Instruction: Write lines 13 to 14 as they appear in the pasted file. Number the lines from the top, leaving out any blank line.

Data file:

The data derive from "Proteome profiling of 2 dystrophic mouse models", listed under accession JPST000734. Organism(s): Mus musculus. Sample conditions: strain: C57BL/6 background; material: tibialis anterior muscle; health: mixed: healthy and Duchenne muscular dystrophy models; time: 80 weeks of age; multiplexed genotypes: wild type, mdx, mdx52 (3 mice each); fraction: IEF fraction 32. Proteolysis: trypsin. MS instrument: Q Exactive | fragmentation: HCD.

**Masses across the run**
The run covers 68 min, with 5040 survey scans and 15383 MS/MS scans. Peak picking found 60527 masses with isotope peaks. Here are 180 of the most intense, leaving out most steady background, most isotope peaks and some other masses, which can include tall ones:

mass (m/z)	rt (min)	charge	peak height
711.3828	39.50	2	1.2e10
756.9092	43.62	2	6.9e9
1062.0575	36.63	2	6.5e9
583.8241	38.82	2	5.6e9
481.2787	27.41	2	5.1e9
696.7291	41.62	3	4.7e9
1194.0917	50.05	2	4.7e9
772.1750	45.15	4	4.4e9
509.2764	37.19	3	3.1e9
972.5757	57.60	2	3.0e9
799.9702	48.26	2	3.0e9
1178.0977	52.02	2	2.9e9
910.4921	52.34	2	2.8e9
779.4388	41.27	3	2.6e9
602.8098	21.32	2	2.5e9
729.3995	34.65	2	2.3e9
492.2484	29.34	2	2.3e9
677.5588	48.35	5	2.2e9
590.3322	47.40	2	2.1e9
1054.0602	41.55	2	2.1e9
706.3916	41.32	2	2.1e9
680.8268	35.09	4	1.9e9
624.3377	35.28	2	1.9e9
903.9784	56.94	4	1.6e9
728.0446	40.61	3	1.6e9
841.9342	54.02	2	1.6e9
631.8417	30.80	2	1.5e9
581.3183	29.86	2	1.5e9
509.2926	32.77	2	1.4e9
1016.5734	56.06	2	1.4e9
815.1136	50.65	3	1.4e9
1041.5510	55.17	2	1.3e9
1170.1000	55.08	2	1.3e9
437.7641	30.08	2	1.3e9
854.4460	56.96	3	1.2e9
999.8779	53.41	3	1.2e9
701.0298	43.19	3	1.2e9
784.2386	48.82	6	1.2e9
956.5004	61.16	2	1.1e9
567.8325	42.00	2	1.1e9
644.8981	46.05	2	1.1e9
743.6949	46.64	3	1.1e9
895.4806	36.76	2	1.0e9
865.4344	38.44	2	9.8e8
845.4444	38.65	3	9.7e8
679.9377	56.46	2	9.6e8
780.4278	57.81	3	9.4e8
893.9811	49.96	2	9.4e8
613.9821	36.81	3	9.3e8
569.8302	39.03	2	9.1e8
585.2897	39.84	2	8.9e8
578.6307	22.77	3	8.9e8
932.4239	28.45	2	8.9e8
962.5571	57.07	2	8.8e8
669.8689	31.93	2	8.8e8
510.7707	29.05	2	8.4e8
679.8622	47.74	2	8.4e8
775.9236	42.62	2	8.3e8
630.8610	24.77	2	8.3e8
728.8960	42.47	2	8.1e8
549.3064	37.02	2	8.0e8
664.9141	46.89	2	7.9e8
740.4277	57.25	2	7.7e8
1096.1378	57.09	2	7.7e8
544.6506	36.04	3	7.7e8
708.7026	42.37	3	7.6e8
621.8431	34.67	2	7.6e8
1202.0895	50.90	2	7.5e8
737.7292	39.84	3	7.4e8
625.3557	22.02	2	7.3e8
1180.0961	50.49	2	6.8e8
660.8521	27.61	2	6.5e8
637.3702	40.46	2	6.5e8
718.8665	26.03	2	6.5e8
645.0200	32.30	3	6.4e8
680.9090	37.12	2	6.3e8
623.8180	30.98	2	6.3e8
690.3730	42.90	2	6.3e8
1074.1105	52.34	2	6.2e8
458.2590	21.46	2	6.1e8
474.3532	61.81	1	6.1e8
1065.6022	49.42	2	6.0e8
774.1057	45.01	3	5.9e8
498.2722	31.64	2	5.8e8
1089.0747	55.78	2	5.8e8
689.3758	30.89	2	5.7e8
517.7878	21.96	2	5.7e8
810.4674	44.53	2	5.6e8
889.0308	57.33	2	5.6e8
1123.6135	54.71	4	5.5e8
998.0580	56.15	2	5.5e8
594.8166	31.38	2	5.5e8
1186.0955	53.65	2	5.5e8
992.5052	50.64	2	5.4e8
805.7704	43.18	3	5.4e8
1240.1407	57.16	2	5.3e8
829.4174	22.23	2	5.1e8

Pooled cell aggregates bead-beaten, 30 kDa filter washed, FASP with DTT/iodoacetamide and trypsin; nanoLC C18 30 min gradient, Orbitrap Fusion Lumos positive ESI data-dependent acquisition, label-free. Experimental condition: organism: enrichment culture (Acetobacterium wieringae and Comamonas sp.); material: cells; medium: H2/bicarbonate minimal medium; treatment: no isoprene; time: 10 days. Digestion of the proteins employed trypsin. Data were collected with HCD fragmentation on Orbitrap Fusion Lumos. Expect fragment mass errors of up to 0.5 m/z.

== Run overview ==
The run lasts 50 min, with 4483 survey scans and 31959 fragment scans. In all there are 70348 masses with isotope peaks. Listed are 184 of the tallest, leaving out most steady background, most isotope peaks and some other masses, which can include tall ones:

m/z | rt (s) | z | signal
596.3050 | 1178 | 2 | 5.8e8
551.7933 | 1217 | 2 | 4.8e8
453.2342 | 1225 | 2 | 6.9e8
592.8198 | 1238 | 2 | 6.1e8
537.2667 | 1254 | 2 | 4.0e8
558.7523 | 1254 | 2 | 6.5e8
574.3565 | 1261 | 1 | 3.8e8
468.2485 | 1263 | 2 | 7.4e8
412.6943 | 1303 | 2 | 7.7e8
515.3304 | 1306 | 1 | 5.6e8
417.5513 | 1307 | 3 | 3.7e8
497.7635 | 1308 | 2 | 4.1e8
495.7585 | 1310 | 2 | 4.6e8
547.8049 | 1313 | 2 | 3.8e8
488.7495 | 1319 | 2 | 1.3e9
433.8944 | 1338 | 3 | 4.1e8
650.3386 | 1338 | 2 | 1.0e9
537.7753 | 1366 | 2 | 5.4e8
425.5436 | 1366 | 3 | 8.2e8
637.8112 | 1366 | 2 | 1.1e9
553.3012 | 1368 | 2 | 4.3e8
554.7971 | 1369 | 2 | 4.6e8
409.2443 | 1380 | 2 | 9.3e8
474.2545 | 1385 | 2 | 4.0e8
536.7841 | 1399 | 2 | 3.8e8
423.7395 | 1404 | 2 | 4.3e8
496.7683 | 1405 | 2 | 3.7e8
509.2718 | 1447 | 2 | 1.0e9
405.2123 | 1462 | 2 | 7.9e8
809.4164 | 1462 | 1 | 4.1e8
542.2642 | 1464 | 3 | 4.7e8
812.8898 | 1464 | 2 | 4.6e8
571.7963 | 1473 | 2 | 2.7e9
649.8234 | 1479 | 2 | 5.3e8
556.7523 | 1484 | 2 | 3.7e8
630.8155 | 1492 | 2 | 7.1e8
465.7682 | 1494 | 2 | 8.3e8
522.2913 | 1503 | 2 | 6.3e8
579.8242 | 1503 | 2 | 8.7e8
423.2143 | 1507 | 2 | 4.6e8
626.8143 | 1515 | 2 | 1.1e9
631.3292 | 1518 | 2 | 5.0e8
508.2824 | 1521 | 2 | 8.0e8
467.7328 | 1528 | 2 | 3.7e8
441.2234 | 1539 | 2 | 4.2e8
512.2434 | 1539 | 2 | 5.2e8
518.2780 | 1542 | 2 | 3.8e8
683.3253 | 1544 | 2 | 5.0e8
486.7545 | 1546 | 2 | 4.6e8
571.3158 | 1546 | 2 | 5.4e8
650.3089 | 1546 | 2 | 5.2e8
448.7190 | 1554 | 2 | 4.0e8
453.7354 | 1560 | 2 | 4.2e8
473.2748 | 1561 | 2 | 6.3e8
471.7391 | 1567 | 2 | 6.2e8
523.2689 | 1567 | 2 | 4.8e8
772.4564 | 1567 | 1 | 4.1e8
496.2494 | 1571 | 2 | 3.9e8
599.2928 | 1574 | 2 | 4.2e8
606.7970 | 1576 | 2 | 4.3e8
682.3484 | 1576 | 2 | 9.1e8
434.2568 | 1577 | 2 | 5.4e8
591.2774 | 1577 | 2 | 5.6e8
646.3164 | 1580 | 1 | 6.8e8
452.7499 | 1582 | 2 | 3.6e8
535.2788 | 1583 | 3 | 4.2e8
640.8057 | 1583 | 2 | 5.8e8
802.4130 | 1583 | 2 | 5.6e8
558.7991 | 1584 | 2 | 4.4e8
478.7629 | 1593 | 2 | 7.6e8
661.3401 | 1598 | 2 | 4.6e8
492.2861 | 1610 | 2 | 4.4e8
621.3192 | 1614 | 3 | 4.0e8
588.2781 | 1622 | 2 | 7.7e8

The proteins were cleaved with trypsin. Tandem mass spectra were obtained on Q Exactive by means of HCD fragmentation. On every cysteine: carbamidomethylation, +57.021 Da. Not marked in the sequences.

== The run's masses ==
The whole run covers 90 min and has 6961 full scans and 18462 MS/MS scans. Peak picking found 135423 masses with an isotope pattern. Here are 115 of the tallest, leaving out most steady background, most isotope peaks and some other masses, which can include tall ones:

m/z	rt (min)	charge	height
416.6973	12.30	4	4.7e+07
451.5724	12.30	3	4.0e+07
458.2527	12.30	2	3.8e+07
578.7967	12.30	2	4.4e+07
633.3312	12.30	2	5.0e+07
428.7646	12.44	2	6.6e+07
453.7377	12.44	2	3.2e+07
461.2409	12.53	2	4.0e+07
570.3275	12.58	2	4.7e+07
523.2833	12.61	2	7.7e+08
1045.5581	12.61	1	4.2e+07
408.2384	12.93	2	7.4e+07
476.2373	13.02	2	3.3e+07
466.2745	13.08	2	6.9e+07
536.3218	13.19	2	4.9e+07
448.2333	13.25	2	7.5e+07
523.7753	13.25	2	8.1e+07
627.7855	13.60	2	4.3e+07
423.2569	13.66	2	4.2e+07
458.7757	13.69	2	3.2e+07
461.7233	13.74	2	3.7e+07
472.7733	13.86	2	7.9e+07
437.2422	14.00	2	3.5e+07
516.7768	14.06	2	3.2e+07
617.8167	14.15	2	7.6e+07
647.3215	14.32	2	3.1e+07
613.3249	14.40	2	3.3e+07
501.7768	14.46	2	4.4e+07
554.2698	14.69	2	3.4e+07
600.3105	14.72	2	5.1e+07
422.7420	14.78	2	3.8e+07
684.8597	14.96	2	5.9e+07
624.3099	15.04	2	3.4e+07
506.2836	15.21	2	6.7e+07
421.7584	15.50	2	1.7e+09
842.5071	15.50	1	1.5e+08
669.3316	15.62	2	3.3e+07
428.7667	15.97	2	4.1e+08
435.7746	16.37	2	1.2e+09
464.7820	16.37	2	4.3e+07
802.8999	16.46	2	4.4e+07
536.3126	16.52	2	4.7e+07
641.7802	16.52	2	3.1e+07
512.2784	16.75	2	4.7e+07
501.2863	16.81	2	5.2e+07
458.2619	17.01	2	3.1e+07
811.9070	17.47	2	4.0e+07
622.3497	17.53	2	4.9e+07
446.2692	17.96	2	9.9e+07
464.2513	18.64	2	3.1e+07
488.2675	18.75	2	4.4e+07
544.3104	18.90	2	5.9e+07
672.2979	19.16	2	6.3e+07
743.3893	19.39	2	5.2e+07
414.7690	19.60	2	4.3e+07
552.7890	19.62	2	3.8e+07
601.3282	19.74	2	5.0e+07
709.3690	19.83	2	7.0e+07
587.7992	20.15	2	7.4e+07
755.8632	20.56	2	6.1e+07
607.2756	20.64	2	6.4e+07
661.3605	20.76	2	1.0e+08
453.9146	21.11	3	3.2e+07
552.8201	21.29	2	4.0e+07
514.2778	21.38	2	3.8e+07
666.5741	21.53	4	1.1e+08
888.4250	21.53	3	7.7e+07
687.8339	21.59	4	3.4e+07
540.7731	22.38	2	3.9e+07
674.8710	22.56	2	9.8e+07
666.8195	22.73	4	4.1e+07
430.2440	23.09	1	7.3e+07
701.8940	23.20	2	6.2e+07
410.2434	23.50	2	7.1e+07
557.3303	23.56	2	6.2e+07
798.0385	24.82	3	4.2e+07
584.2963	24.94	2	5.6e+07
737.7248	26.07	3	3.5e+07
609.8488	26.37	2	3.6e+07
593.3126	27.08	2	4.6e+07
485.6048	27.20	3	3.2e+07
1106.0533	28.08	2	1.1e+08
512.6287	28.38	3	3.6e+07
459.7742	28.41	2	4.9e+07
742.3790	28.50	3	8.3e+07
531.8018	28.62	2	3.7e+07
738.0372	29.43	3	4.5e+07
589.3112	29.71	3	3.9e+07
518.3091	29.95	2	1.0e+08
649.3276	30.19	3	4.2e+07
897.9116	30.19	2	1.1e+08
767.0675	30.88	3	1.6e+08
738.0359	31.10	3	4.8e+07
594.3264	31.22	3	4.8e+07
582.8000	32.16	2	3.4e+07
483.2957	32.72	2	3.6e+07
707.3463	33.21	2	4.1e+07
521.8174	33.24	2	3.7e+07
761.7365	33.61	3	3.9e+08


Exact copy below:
509.2764	37.19	3	3.1e9
972.5757	57.60	2	3.0e9